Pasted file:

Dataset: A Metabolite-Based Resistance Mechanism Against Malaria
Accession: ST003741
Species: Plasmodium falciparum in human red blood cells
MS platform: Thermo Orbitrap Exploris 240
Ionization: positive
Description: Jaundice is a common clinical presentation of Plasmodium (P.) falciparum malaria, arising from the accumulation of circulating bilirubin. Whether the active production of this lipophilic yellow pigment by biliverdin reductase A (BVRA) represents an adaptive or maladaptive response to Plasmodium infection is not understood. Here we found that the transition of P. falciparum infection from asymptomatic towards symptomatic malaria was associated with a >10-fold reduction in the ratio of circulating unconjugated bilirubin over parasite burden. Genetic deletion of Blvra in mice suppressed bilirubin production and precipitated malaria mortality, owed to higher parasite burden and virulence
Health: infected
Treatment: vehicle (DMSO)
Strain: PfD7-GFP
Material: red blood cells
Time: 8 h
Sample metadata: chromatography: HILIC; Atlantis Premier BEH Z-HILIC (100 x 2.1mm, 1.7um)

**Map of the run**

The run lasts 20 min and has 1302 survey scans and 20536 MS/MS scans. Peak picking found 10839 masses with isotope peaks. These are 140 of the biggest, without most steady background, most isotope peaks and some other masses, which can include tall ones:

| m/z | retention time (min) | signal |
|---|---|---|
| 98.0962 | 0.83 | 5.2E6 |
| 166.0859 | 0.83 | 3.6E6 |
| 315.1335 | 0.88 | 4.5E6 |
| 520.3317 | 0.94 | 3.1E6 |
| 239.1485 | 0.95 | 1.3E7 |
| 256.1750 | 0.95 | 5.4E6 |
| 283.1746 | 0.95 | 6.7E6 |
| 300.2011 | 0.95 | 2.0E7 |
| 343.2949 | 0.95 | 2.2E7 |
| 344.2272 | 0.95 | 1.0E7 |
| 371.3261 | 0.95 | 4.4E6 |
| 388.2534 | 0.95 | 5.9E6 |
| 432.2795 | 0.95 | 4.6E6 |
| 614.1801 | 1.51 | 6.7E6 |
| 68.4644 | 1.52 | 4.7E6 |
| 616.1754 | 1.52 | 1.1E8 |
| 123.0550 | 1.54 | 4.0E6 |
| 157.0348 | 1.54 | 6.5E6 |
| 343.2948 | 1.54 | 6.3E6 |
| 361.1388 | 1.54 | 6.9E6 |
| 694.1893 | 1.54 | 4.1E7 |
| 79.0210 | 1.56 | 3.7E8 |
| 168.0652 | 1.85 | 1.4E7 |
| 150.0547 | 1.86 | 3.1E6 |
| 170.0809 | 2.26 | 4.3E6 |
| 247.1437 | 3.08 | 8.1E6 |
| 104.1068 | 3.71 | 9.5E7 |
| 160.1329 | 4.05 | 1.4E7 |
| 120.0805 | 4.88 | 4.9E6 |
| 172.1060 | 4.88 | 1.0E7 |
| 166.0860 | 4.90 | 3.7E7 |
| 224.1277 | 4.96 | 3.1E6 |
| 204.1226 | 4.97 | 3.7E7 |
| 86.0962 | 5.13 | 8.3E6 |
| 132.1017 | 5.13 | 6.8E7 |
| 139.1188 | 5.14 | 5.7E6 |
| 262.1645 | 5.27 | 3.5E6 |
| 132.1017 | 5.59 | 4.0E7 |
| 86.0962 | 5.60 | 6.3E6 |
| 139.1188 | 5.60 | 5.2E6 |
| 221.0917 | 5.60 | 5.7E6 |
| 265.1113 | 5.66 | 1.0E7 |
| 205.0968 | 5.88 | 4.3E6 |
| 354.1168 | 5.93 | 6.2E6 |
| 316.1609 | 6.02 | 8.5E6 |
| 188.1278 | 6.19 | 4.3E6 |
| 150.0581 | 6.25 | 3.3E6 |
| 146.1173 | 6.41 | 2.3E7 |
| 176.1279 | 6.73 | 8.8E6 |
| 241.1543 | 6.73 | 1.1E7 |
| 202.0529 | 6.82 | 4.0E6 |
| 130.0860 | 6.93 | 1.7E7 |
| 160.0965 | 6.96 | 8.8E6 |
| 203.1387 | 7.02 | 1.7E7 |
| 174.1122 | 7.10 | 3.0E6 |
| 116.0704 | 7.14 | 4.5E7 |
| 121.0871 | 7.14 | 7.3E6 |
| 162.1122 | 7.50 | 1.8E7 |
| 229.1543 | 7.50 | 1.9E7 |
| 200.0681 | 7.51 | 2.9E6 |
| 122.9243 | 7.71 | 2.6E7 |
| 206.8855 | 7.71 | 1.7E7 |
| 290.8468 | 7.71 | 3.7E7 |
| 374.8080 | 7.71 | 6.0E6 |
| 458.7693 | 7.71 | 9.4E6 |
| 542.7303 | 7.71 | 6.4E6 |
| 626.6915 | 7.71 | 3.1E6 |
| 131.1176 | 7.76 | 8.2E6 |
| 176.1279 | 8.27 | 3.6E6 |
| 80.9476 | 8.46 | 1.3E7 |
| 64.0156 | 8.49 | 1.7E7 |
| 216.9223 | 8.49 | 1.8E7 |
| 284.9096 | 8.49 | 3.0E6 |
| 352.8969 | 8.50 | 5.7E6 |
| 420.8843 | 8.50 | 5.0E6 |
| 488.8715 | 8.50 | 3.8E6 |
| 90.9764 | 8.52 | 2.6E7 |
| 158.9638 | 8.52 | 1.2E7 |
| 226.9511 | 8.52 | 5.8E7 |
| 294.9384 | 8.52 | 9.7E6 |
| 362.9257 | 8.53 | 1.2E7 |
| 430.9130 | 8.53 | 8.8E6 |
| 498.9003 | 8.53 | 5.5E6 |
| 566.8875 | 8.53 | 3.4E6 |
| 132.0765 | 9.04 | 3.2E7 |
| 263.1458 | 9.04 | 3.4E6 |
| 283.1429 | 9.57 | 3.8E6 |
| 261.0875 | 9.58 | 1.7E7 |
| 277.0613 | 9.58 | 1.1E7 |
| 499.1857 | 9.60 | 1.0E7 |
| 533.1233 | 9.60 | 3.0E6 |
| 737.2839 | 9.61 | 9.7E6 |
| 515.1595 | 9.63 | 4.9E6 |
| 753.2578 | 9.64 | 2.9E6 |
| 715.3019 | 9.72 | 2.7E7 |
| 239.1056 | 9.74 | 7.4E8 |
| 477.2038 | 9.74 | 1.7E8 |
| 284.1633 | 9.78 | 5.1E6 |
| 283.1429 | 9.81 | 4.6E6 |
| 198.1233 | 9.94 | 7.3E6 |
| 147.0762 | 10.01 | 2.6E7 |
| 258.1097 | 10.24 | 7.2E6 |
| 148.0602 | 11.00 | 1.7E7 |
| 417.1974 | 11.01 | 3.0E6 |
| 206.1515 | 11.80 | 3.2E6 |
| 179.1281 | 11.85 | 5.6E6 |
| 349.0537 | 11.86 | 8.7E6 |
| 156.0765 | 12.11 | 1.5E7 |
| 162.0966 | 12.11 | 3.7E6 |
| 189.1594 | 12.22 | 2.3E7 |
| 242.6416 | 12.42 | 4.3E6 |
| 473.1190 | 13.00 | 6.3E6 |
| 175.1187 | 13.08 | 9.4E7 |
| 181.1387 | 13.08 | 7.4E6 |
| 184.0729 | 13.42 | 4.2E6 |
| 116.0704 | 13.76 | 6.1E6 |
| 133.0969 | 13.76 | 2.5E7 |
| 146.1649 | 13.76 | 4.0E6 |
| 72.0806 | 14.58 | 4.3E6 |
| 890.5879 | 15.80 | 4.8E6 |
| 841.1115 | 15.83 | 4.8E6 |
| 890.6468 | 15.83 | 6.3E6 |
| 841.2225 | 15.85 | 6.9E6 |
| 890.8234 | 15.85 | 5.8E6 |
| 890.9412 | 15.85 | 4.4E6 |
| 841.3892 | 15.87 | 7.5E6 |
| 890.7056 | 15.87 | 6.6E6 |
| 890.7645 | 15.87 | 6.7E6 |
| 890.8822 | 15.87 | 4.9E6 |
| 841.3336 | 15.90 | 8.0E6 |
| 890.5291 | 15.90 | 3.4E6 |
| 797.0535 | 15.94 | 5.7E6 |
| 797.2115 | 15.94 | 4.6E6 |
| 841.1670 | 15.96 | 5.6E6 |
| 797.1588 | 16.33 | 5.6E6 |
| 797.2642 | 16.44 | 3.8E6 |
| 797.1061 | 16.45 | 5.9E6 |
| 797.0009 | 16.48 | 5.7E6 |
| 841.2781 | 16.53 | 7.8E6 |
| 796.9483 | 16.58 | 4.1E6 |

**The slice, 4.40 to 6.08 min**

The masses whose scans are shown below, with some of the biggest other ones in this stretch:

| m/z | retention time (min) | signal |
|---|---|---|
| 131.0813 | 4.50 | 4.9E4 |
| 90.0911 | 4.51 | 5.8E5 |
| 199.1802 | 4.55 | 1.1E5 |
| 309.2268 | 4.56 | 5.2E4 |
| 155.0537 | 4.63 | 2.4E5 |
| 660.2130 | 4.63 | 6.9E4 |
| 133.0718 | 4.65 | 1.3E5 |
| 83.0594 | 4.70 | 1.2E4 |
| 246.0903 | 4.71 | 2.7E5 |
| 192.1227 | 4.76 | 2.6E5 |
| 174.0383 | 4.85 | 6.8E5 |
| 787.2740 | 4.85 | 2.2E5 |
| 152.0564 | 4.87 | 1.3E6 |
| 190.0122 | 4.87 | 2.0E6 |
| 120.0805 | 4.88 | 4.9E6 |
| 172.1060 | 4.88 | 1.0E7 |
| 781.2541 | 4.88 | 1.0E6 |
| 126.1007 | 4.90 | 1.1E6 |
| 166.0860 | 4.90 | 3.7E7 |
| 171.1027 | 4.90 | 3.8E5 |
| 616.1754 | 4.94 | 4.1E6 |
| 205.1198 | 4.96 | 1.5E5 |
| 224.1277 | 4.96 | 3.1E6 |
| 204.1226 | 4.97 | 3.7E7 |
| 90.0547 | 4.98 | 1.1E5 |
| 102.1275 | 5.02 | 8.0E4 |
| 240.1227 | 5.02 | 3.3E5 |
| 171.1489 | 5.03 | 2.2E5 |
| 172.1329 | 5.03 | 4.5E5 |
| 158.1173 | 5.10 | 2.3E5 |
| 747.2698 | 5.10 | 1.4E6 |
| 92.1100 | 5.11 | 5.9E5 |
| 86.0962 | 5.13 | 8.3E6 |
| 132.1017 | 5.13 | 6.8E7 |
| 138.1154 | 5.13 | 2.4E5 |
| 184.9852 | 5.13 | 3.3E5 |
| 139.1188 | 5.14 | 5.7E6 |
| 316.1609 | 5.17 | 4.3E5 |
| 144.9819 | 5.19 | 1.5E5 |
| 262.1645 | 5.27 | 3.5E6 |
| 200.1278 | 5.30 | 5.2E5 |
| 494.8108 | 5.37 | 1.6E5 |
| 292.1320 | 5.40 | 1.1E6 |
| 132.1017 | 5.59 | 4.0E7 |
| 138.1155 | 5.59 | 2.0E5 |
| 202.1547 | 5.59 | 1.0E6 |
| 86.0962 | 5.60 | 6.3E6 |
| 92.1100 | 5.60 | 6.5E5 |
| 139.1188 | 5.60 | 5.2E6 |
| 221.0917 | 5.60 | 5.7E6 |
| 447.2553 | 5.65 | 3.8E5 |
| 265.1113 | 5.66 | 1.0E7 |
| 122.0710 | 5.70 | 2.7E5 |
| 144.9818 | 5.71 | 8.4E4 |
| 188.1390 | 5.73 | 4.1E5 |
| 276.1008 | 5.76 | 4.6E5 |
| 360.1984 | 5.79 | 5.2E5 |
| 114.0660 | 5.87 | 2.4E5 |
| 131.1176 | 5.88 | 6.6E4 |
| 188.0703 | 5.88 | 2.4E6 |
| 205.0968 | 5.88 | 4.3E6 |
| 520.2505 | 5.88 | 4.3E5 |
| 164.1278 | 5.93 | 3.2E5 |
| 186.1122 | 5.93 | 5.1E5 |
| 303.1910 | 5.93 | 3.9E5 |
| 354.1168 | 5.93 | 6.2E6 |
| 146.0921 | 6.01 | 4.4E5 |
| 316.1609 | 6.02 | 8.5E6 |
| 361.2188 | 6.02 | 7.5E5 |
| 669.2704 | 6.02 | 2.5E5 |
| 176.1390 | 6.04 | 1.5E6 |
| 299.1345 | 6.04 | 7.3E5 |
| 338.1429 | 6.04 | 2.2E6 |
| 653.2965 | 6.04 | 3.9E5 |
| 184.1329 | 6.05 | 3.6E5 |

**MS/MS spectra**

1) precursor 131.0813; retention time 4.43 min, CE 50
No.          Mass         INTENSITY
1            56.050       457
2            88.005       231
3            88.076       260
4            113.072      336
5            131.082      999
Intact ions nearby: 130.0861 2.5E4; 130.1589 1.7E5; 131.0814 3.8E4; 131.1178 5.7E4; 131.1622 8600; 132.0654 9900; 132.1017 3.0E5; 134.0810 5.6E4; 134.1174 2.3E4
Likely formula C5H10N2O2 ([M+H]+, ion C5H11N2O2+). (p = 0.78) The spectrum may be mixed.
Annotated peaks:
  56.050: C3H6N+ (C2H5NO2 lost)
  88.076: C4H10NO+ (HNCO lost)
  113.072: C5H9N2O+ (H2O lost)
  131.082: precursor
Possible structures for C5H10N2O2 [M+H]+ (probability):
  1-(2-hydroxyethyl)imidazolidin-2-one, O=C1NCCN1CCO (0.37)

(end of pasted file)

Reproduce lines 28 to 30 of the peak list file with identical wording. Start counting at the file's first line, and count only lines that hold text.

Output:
| 388.2534 | 0.95 | 5.9E6 |
| 432.2795 | 0.95 | 4.6E6 |
| 614.1801 | 1.51 | 6.7E6 |